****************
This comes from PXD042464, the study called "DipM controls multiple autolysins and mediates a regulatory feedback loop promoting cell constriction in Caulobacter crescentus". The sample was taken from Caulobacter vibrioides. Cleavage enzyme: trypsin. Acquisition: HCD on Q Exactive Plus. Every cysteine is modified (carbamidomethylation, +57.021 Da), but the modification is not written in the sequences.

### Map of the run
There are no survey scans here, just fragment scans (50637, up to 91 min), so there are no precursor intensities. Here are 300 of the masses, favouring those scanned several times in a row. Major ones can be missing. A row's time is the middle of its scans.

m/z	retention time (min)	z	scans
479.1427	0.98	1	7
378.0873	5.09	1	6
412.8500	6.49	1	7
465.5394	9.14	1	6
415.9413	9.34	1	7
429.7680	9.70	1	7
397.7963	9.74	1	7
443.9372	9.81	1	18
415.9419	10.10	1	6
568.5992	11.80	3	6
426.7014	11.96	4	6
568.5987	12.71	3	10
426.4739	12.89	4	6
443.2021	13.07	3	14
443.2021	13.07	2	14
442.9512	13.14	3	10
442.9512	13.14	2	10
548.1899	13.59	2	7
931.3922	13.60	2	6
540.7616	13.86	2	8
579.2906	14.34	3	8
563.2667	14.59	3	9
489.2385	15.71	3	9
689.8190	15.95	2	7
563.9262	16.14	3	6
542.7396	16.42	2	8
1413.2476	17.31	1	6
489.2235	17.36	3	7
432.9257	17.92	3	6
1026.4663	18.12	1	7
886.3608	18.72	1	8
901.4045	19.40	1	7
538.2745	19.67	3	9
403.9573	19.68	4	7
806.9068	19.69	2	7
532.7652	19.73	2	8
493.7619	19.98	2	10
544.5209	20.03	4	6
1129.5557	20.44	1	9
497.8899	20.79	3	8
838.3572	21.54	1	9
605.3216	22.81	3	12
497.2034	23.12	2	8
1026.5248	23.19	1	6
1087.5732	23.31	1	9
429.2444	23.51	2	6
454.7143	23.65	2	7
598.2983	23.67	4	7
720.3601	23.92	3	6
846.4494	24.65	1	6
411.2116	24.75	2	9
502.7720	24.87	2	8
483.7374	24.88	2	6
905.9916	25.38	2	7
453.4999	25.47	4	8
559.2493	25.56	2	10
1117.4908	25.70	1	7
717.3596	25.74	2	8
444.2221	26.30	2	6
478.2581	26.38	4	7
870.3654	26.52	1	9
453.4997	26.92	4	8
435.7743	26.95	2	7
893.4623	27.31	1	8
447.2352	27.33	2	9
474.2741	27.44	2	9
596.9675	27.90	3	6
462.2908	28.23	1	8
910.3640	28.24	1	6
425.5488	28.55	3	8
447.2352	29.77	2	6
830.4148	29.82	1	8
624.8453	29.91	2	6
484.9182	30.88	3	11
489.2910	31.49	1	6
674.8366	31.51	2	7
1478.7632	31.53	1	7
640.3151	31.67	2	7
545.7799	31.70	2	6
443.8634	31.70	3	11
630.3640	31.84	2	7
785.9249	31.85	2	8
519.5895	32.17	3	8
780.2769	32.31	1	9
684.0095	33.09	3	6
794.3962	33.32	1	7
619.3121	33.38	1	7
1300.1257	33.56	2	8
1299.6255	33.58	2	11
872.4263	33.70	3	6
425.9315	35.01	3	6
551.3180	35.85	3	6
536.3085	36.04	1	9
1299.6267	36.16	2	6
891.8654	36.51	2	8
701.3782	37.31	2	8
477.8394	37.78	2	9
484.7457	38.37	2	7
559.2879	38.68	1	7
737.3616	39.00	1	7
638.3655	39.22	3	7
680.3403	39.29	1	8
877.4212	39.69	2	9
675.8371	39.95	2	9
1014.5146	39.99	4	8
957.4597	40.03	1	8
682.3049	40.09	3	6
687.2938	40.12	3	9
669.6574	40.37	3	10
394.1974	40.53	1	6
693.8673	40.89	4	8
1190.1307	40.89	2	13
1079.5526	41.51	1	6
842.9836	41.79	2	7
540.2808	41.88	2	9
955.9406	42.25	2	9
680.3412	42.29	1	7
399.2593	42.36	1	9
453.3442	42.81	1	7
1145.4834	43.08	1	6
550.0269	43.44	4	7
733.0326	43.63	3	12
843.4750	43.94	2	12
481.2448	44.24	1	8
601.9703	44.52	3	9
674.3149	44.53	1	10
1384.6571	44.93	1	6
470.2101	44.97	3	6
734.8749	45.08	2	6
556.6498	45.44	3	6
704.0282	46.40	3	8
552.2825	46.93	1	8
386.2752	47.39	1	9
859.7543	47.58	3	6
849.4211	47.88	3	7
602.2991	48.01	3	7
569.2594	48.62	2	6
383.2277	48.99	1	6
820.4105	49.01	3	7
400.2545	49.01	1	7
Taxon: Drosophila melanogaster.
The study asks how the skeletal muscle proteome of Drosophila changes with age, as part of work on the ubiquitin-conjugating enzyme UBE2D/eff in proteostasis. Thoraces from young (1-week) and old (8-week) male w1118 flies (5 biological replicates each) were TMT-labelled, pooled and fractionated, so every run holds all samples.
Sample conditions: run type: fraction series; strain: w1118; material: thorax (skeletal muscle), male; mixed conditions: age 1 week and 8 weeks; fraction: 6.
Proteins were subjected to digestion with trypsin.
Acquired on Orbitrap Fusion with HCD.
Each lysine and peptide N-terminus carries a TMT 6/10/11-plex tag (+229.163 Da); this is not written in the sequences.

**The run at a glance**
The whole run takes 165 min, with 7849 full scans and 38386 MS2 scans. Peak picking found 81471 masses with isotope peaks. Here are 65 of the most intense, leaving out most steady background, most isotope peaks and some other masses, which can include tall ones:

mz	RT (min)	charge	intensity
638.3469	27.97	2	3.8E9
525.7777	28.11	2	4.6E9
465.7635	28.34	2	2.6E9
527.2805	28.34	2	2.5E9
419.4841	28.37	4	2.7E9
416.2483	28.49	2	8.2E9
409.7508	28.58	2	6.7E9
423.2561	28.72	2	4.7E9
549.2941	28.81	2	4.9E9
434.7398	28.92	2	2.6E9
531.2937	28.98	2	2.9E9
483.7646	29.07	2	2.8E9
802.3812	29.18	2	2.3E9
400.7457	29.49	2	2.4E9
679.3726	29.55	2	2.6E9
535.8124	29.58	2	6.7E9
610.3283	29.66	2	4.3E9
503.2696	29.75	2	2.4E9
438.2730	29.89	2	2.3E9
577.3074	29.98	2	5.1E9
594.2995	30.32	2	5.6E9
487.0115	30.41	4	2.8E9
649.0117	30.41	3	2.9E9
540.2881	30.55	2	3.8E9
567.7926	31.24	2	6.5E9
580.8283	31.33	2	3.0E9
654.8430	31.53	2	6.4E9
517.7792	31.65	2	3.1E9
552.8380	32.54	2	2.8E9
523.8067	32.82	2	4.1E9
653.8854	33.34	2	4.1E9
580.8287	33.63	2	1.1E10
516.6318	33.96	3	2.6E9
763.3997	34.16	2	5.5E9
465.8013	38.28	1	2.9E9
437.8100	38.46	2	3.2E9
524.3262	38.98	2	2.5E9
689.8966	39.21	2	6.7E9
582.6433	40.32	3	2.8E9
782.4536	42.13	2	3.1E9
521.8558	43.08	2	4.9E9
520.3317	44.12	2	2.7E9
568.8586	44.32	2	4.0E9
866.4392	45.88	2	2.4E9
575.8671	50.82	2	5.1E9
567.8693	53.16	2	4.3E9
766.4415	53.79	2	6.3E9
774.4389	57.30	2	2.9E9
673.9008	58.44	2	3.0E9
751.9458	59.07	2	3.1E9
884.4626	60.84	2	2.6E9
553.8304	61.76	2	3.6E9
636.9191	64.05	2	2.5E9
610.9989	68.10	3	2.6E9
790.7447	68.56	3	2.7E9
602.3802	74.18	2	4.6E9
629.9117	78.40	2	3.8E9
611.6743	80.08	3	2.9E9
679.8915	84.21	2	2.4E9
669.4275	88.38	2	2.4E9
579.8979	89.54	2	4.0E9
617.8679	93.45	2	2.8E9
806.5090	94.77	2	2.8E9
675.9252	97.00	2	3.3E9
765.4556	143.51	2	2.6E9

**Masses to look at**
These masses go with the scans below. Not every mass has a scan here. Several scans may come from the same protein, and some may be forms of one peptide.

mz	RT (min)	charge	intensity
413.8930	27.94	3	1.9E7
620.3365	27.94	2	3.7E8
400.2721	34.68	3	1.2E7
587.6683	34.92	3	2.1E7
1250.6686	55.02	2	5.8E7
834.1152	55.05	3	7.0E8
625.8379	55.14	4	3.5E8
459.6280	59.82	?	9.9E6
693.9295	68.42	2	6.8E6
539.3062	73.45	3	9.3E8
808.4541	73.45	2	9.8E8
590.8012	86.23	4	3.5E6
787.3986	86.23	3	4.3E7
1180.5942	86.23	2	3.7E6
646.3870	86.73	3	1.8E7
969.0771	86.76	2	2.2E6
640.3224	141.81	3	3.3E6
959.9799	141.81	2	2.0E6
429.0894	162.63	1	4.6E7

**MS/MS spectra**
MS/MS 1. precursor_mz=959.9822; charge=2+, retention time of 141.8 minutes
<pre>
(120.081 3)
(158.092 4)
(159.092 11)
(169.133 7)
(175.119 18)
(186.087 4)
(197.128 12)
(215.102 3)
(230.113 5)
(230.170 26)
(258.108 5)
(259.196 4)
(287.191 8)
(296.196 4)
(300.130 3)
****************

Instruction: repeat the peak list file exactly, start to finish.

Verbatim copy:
This comes from PXD042464, the study called "DipM controls multiple autolysins and mediates a regulatory feedback loop promoting cell constriction in Caulobacter crescentus". The sample was taken from Caulobacter vibrioides. Cleavage enzyme: trypsin. Acquisition: HCD on Q Exactive Plus. Every cysteine is modified (carbamidomethylation, +57.021 Da), but the modification is not written in the sequences.

### Map of the run
There are no survey scans here, just fragment scans (50637, up to 91 min), so there are no precursor intensities. Here are 300 of the masses, favouring those scanned several times in a row. Major ones can be missing. A row's time is the middle of its scans.

m/z	retention time (min)	z	scans
479.1427	0.98	1	7
378.0873	5.09	1	6
412.8500	6.49	1	7
465.5394	9.14	1	6
415.9413	9.34	1	7
429.7680	9.70	1	7
397.7963	9.74	1	7
443.9372	9.81	1	18
415.9419	10.10	1	6
568.5992	11.80	3	6
426.7014	11.96	4	6
568.5987	12.71	3	10
426.4739	12.89	4	6
443.2021	13.07	3	14
443.2021	13.07	2	14
442.9512	13.14	3	10
442.9512	13.14	2	10
548.1899	13.59	2	7
931.3922	13.60	2	6
540.7616	13.86	2	8
579.2906	14.34	3	8
563.2667	14.59	3	9
489.2385	15.71	3	9
689.8190	15.95	2	7
563.9262	16.14	3	6
542.7396	16.42	2	8
1413.2476	17.31	1	6
489.2235	17.36	3	7
432.9257	17.92	3	6
1026.4663	18.12	1	7
886.3608	18.72	1	8
901.4045	19.40	1	7
538.2745	19.67	3	9
403.9573	19.68	4	7
806.9068	19.69	2	7
532.7652	19.73	2	8
493.7619	19.98	2	10
544.5209	20.03	4	6
1129.5557	20.44	1	9
497.8899	20.79	3	8
838.3572	21.54	1	9
605.3216	22.81	3	12
497.2034	23.12	2	8
1026.5248	23.19	1	6
1087.5732	23.31	1	9
429.2444	23.51	2	6
454.7143	23.65	2	7
598.2983	23.67	4	7
720.3601	23.92	3	6
846.4494	24.65	1	6
411.2116	24.75	2	9
502.7720	24.87	2	8
483.7374	24.88	2	6
905.9916	25.38	2	7
453.4999	25.47	4	8
559.2493	25.56	2	10
1117.4908	25.70	1	7
717.3596	25.74	2	8
444.2221	26.30	2	6
478.2581	26.38	4	7
870.3654	26.52	1	9
453.4997	26.92	4	8
435.7743	26.95	2	7
893.4623	27.31	1	8
447.2352	27.33	2	9
474.2741	27.44	2	9
596.9675	27.90	3	6
462.2908	28.23	1	8
910.3640	28.24	1	6
425.5488	28.55	3	8
447.2352	29.77	2	6
830.4148	29.82	1	8
624.8453	29.91	2	6
484.9182	30.88	3	11
489.2910	31.49	1	6
674.8366	31.51	2	7
1478.7632	31.53	1	7
640.3151	31.67	2	7
545.7799	31.70	2	6
443.8634	31.70	3	11
630.3640	31.84	2	7
785.9249	31.85	2	8
519.5895	32.17	3	8
780.2769	32.31	1	9
684.0095	33.09	3	6
794.3962	33.32	1	7
619.3121	33.38	1	7
1300.1257	33.56	2	8
1299.6255	33.58	2	11
872.4263	33.70	3	6
425.9315	35.01	3	6
551.3180	35.85	3	6
536.3085	36.04	1	9
1299.6267	36.16	2	6
891.8654	36.51	2	8
701.3782	37.31	2	8
477.8394	37.78	2	9
484.7457	38.37	2	7
559.2879	38.68	1	7
737.3616	39.00	1	7
638.3655	39.22	3	7
680.3403	39.29	1	8
877.4212	39.69	2	9
675.8371	39.95	2	9
1014.5146	39.99	4	8
957.4597	40.03	1	8
682.3049	40.09	3	6
687.2938	40.12	3	9
669.6574	40.37	3	10
394.1974	40.53	1	6
693.8673	40.89	4	8
1190.1307	40.89	2	13
1079.5526	41.51	1	6
842.9836	41.79	2	7
540.2808	41.88	2	9
955.9406	42.25	2	9
680.3412	42.29	1	7
399.2593	42.36	1	9
453.3442	42.81	1	7
1145.4834	43.08	1	6
550.0269	43.44	4	7
733.0326	43.63	3	12
843.4750	43.94	2	12
481.2448	44.24	1	8
601.9703	44.52	3	9
674.3149	44.53	1	10
1384.6571	44.93	1	6
470.2101	44.97	3	6
734.8749	45.08	2	6
556.6498	45.44	3	6
704.0282	46.40	3	8
552.2825	46.93	1	8
386.2752	47.39	1	9
859.7543	47.58	3	6
849.4211	47.88	3	7
602.2991	48.01	3	7
569.2594	48.62	2	6
383.2277	48.99	1	6
820.4105	49.01	3	7
400.2545	49.01	1	7
Taxon: Drosophila melanogaster.
The study asks how the skeletal muscle proteome of Drosophila changes with age, as part of work on the ubiquitin-conjugating enzyme UBE2D/eff in proteostasis. Thoraces from young (1-week) and old (8-week) male w1118 flies (5 biological replicates each) were TMT-labelled, pooled and fractionated, so every run holds all samples.
Sample conditions: run type: fraction series; strain: w1118; material: thorax (skeletal muscle), male; mixed conditions: age 1 week and 8 weeks; fraction: 6.
Proteins were subjected to digestion with trypsin.
Acquired on Orbitrap Fusion with HCD.
Each lysine and peptide N-terminus carries a TMT 6/10/11-plex tag (+229.163 Da); this is not written in the sequences.

**The run at a glance**
The whole run takes 165 min, with 7849 full scans and 38386 MS2 scans. Peak picking found 81471 masses with isotope peaks. Here are 65 of the most intense, leaving out most steady background, most isotope peaks and some other masses, which can include tall ones:

mz	RT (min)	charge	intensity
638.3469	27.97	2	3.8E9
525.7777	28.11	2	4.6E9
465.7635	28.34	2	2.6E9
527.2805	28.34	2	2.5E9
419.4841	28.37	4	2.7E9
416.2483	28.49	2	8.2E9
409.7508	28.58	2	6.7E9
423.2561	28.72	2	4.7E9
549.2941	28.81	2	4.9E9
434.7398	28.92	2	2.6E9
531.2937	28.98	2	2.9E9
483.7646	29.07	2	2.8E9
802.3812	29.18	2	2.3E9
400.7457	29.49	2	2.4E9
679.3726	29.55	2	2.6E9
535.8124	29.58	2	6.7E9
610.3283	29.66	2	4.3E9
503.2696	29.75	2	2.4E9
438.2730	29.89	2	2.3E9
577.3074	29.98	2	5.1E9
594.2995	30.32	2	5.6E9
487.0115	30.41	4	2.8E9
649.0117	30.41	3	2.9E9
540.2881	30.55	2	3.8E9
567.7926	31.24	2	6.5E9
580.8283	31.33	2	3.0E9
654.8430	31.53	2	6.4E9
517.7792	31.65	2	3.1E9
552.8380	32.54	2	2.8E9
523.8067	32.82	2	4.1E9
653.8854	33.34	2	4.1E9
580.8287	33.63	2	1.1E10
516.6318	33.96	3	2.6E9
763.3997	34.16	2	5.5E9
465.8013	38.28	1	2.9E9
437.8100	38.46	2	3.2E9
524.3262	38.98	2	2.5E9
689.8966	39.21	2	6.7E9
582.6433	40.32	3	2.8E9
782.4536	42.13	2	3.1E9
521.8558	43.08	2	4.9E9
520.3317	44.12	2	2.7E9
568.8586	44.32	2	4.0E9
866.4392	45.88	2	2.4E9
575.8671	50.82	2	5.1E9
567.8693	53.16	2	4.3E9
766.4415	53.79	2	6.3E9
774.4389	57.30	2	2.9E9
673.9008	58.44	2	3.0E9
751.9458	59.07	2	3.1E9
884.4626	60.84	2	2.6E9
553.8304	61.76	2	3.6E9
636.9191	64.05	2	2.5E9
610.9989	68.10	3	2.6E9
790.7447	68.56	3	2.7E9
602.3802	74.18	2	4.6E9
629.9117	78.40	2	3.8E9
611.6743	80.08	3	2.9E9
679.8915	84.21	2	2.4E9
669.4275	88.38	2	2.4E9
579.8979	89.54	2	4.0E9
617.8679	93.45	2	2.8E9
806.5090	94.77	2	2.8E9
675.9252	97.00	2	3.3E9
765.4556	143.51	2	2.6E9

**Masses to look at**
These masses go with the scans below. Not every mass has a scan here. Several scans may come from the same protein, and some may be forms of one peptide.

mz	RT (min)	charge	intensity
413.8930	27.94	3	1.9E7
620.3365	27.94	2	3.7E8
400.2721	34.68	3	1.2E7
587.6683	34.92	3	2.1E7
1250.6686	55.02	2	5.8E7
834.1152	55.05	3	7.0E8
625.8379	55.14	4	3.5E8
459.6280	59.82	?	9.9E6
693.9295	68.42	2	6.8E6
539.3062	73.45	3	9.3E8
808.4541	73.45	2	9.8E8
590.8012	86.23	4	3.5E6
787.3986	86.23	3	4.3E7
1180.5942	86.23	2	3.7E6
646.3870	86.73	3	1.8E7
969.0771	86.76	2	2.2E6
640.3224	141.81	3	3.3E6
959.9799	141.81	2	2.0E6
429.0894	162.63	1	4.6E7

**MS/MS spectra**
MS/MS 1. precursor_mz=959.9822; charge=2+, retention time of 141.8 minutes
<pre>
(120.081 3)
(158.092 4)
(159.092 11)
(169.133 7)
(175.119 18)
(186.087 4)
(197.128 12)
(215.102 3)
(230.113 5)
(230.170 26)
(258.108 5)
(259.196 4)
(287.191 8)
(296.196 4)
(300.130 3)